From Stand and Deliver to Lean On Me (both 1989) to Music of the Heart (1999) to this year’s Take the Lead, films depicting today’s disenfranchised youth triumphing over adversity have inadvertently become a storytelling staple and something of a cliché.
The plots for these films usually revolve around a compassionate adult, who may or may not have been a troubled teen themselves, who are motivated to do something-anything-to save a group of ragamuffin kids from dead-end lives, both figuratively and literally. And, as is the case with most of these life-affirming films such as the ones mentioned, they are almost always based on or inspired by true stories.
In Gridiron Gang, a surprisingly effective film of the inspirational variety, pro-wrestler-turned-actor Dwayne "The Rock" Johnson and rap star Xzibit, play two real-life Los Angeles probation officers who, in 1990, established a competitive football team comprised of teenage delinquents under their watch at Camp Kilpatrick, the Los Angeles juvenile detention center where they worked, despite mountains of bureaucratic red tape and bad blood amongst some of their kids.
Probation officer Sean Porter (Johnson) is increasingly alarmed by the high rate of recidivism (over 75%) among the young men under his watch at Camp Kilpatrick. With the assistance of colleague Malcolm Moore (Xzibit), Porter brainstorms and eventually settles on the idea of starting a football team at the camp.
As a troubled youth, Porter was introduced to football, as a means to indoctrinate the virtues of discipline, self-respect, and personal responsibility into his own life. Porter and Moore figure that if it worked for him, it’s worth trying the same approach with their current crop of residents.
Some of first members of the team, coined the Camp Kilpatrick Mustangs, are naturals and are eager to play, like Willie Weathers (Jade Yorker), a born runner mourning the loss of a cousin who was a previous resident at the camp, and Kenny Bates (Trevor O’Brien), one of the few white guys there who is a promising wide receiver. Along for the ride are fellow juvies, linebacker Calvin Owens (David Thomas) whose ongoing beef with Willie is gang-related, lineman Junior Palaita (Setu Taase), a 17-year-old Samoan and father of a two-year-old boy, not to mention team quarterback Leon Hayes (Mo).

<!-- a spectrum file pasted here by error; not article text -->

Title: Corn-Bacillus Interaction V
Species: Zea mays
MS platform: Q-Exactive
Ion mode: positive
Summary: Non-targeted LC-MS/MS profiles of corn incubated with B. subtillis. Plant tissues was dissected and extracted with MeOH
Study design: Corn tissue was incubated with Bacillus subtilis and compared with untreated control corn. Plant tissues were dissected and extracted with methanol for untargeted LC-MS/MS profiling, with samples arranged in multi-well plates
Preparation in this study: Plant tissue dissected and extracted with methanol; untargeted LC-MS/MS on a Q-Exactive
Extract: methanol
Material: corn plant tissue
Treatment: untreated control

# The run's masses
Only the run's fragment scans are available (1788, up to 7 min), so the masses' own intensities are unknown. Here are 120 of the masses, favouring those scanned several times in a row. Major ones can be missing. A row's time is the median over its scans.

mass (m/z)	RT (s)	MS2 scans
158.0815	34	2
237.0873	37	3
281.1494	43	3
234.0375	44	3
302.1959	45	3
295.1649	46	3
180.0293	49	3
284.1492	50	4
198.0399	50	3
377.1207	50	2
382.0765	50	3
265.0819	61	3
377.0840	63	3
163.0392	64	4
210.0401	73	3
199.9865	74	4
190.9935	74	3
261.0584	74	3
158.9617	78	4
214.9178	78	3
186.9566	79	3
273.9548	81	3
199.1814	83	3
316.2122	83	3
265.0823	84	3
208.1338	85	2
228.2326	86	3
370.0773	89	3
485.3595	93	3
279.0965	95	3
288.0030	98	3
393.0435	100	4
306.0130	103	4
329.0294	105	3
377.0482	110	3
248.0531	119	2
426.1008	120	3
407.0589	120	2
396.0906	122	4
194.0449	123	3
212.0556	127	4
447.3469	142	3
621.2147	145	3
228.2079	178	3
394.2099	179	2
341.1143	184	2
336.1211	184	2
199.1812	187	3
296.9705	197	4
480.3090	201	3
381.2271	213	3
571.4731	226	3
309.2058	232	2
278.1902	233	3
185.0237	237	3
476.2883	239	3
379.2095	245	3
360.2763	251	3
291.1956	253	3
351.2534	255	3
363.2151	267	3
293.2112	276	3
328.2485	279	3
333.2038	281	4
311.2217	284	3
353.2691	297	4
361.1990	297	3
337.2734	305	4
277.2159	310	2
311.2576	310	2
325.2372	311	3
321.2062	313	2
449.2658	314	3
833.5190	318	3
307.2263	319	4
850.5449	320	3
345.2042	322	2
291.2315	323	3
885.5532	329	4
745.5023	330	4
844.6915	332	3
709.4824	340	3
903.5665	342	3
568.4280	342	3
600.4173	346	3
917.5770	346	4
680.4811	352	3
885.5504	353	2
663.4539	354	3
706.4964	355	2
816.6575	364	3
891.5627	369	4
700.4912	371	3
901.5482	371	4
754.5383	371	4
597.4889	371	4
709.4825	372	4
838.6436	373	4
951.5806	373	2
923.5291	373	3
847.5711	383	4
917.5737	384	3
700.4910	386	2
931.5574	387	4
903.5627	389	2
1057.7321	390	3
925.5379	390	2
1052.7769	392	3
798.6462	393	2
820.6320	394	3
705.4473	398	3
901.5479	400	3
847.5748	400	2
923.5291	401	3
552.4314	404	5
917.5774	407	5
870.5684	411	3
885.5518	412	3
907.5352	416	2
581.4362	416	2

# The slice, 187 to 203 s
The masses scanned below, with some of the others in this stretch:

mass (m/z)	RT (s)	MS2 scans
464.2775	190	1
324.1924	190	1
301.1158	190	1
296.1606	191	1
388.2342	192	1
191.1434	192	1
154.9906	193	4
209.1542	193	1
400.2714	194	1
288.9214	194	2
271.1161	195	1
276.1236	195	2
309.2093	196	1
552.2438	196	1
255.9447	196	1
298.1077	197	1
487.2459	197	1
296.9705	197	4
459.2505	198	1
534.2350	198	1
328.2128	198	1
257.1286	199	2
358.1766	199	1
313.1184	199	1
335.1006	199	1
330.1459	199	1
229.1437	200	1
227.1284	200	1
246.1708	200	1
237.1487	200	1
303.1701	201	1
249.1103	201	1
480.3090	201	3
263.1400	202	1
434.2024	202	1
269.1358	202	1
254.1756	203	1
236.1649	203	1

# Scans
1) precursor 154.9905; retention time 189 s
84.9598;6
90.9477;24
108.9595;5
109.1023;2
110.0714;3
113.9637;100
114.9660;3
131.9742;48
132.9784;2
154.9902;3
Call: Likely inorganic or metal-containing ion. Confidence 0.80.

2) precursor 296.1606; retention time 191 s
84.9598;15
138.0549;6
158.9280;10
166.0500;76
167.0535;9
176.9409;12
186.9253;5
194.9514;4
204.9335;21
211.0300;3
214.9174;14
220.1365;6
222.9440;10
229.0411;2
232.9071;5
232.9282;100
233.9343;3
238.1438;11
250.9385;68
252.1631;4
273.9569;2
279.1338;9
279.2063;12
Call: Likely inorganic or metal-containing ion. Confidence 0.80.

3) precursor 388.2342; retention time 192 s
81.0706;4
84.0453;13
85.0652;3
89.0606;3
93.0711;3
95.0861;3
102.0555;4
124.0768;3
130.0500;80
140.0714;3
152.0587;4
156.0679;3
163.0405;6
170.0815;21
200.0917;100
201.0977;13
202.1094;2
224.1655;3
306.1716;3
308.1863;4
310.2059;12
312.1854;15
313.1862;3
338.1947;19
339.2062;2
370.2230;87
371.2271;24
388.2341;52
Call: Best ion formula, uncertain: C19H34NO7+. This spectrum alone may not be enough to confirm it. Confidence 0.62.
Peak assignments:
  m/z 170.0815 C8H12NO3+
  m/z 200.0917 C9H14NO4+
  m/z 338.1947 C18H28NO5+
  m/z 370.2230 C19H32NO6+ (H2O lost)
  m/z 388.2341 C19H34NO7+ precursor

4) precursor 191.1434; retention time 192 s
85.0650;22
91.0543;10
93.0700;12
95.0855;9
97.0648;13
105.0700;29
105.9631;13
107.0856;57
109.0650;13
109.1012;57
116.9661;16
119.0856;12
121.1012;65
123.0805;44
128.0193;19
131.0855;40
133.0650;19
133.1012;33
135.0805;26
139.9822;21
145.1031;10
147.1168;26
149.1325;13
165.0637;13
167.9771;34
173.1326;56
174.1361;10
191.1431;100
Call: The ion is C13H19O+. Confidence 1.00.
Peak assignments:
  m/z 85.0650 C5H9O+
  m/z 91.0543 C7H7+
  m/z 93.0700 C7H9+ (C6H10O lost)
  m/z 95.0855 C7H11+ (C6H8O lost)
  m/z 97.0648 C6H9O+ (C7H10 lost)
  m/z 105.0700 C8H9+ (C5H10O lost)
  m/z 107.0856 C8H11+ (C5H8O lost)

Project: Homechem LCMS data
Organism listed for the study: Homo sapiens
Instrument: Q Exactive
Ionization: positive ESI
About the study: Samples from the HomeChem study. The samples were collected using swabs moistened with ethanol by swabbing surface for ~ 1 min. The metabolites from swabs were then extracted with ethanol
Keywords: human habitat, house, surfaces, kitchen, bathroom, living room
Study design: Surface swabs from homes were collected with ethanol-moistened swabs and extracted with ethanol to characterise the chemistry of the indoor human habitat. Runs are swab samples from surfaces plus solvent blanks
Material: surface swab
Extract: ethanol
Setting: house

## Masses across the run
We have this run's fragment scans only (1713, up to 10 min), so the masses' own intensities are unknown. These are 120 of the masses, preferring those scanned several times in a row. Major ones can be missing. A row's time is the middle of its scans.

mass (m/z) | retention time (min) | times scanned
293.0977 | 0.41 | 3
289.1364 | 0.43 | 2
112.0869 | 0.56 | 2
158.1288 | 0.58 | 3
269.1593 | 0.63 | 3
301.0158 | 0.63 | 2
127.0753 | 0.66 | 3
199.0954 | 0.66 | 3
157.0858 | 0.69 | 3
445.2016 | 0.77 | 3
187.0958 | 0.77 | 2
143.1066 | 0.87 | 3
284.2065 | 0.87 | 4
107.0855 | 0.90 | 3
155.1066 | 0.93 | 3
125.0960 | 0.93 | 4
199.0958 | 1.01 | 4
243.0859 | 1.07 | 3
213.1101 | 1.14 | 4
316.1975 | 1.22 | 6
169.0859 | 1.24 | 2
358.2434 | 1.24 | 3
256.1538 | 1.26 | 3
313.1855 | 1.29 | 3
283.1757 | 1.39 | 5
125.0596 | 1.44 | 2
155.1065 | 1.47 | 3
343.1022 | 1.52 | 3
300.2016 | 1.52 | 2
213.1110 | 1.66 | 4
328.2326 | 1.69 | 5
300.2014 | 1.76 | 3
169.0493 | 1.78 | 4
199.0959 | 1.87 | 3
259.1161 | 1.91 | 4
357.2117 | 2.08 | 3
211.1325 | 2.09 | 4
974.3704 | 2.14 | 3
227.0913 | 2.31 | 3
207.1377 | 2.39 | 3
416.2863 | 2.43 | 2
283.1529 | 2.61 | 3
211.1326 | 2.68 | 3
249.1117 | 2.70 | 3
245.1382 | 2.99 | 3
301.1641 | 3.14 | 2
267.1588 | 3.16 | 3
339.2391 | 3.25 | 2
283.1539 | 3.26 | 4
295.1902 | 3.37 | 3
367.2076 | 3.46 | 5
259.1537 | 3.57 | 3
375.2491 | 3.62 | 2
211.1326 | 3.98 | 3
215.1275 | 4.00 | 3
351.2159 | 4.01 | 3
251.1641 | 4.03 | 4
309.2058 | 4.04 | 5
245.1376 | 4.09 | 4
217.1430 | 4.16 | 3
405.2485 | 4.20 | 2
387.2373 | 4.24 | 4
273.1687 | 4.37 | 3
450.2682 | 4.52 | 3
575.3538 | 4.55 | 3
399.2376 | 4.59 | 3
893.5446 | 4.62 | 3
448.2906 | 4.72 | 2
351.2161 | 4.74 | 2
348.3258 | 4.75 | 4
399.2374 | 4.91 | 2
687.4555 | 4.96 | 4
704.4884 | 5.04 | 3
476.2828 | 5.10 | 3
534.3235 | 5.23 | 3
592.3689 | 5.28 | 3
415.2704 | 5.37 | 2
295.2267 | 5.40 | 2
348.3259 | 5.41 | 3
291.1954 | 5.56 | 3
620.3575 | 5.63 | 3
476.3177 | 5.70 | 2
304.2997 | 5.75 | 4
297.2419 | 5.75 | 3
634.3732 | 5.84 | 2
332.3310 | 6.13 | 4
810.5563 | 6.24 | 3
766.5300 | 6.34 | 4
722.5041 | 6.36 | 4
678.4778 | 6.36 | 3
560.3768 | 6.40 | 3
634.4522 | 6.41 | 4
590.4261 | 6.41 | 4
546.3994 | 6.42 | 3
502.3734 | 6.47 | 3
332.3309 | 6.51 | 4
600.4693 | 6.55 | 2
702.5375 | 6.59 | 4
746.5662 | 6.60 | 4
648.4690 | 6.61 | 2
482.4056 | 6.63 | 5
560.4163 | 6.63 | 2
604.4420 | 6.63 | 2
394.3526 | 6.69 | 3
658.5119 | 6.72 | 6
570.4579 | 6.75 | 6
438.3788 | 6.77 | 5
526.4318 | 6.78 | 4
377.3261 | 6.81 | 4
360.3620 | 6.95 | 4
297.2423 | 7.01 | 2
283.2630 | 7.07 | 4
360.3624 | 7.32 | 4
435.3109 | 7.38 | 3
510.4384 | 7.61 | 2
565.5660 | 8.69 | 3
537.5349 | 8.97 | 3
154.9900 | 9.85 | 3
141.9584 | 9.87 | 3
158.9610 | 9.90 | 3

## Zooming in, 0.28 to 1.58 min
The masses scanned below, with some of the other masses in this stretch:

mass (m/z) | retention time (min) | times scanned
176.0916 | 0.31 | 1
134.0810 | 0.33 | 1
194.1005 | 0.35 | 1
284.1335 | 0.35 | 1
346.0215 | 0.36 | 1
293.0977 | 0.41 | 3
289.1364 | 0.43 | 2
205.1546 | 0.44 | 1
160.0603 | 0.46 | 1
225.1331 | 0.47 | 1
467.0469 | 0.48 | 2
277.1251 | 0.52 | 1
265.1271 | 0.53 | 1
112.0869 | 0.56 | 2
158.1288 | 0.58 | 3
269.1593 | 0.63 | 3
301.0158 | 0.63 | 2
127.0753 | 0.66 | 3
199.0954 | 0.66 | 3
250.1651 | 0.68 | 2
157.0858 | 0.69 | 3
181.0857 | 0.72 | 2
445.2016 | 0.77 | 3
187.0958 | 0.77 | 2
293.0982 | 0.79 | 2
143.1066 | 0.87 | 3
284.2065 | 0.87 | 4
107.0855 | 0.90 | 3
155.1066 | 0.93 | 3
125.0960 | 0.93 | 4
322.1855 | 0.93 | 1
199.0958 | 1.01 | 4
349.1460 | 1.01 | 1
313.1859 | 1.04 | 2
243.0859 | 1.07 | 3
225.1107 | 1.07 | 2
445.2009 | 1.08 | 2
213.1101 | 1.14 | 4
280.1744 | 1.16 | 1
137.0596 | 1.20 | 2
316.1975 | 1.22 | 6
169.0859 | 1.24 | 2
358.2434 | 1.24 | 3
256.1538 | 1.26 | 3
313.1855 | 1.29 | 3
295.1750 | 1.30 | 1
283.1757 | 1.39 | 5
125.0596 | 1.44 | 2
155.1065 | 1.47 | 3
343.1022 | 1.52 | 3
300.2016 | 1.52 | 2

Porter and Moore have four short weeks to get the Mustangs into fighting shape to take on the regional champs, the Barrington High Panthers, at the first of a ten game season. Underfunded and lacking the proper space to train, the boys overcome many an obstacle, including a potentially devastating loss to the team, to be prepared to enter the season ready to rumble.
Some people may have an issue with any film that asks moviegoers to root for criminals as Gridiron Gang does, yet director Phil Joanou (Final Analysis and Heaven’s Prisoners) and writer Jeff Maguire (In The Line of Fire and Timeline) have managed to craft a compelling, and dare I say, truly inspiring film about good kids who made bad choices, some of whom see the error of their ways. What makes the film so refreshing from the norm is that it never professes to contain clean cut answers and solutions to all of society’s ills. Some of these kids see and fulfill their potential, some despite the best of intentions fall by the wayside.
The entire film; particularly the kinetic football sequences, is a visual treat thanks to the solid work of editor Joel Negron and cinematographer Jeff Cutter who give the film an appropriately gritty, documentary-like vibe.
And, if there was ever a role that The Rock was born to play he’s found it here. Not only does he physically resemble the real-life Sean Porter, there are times in the film where he completely disappears into the role. In his previous films, The Rock was essentially playing himself placed in that set of circumstances and since his screen persona is so winning, that was perfectly fine. It’s here in Gridiron Gang that he makes his transition from wrestler-turned-actor to just plain ’ol actor. And after a few small film roles in XXX: State of the Union and Derailed, co-star Xzibit lives up to his stage name by exhibiting some discernible acting talent. While he doesn’t resemble his real-life counterpart as The Rock does, Xzibit’s laid back, no-frills performance is the ideal compliment to The Rock’s revelatory turn as Porter.
Be sure to stay during the end credits to watch footage from the 1993 Emmy Award-winning documentary of the same name that inspired the film.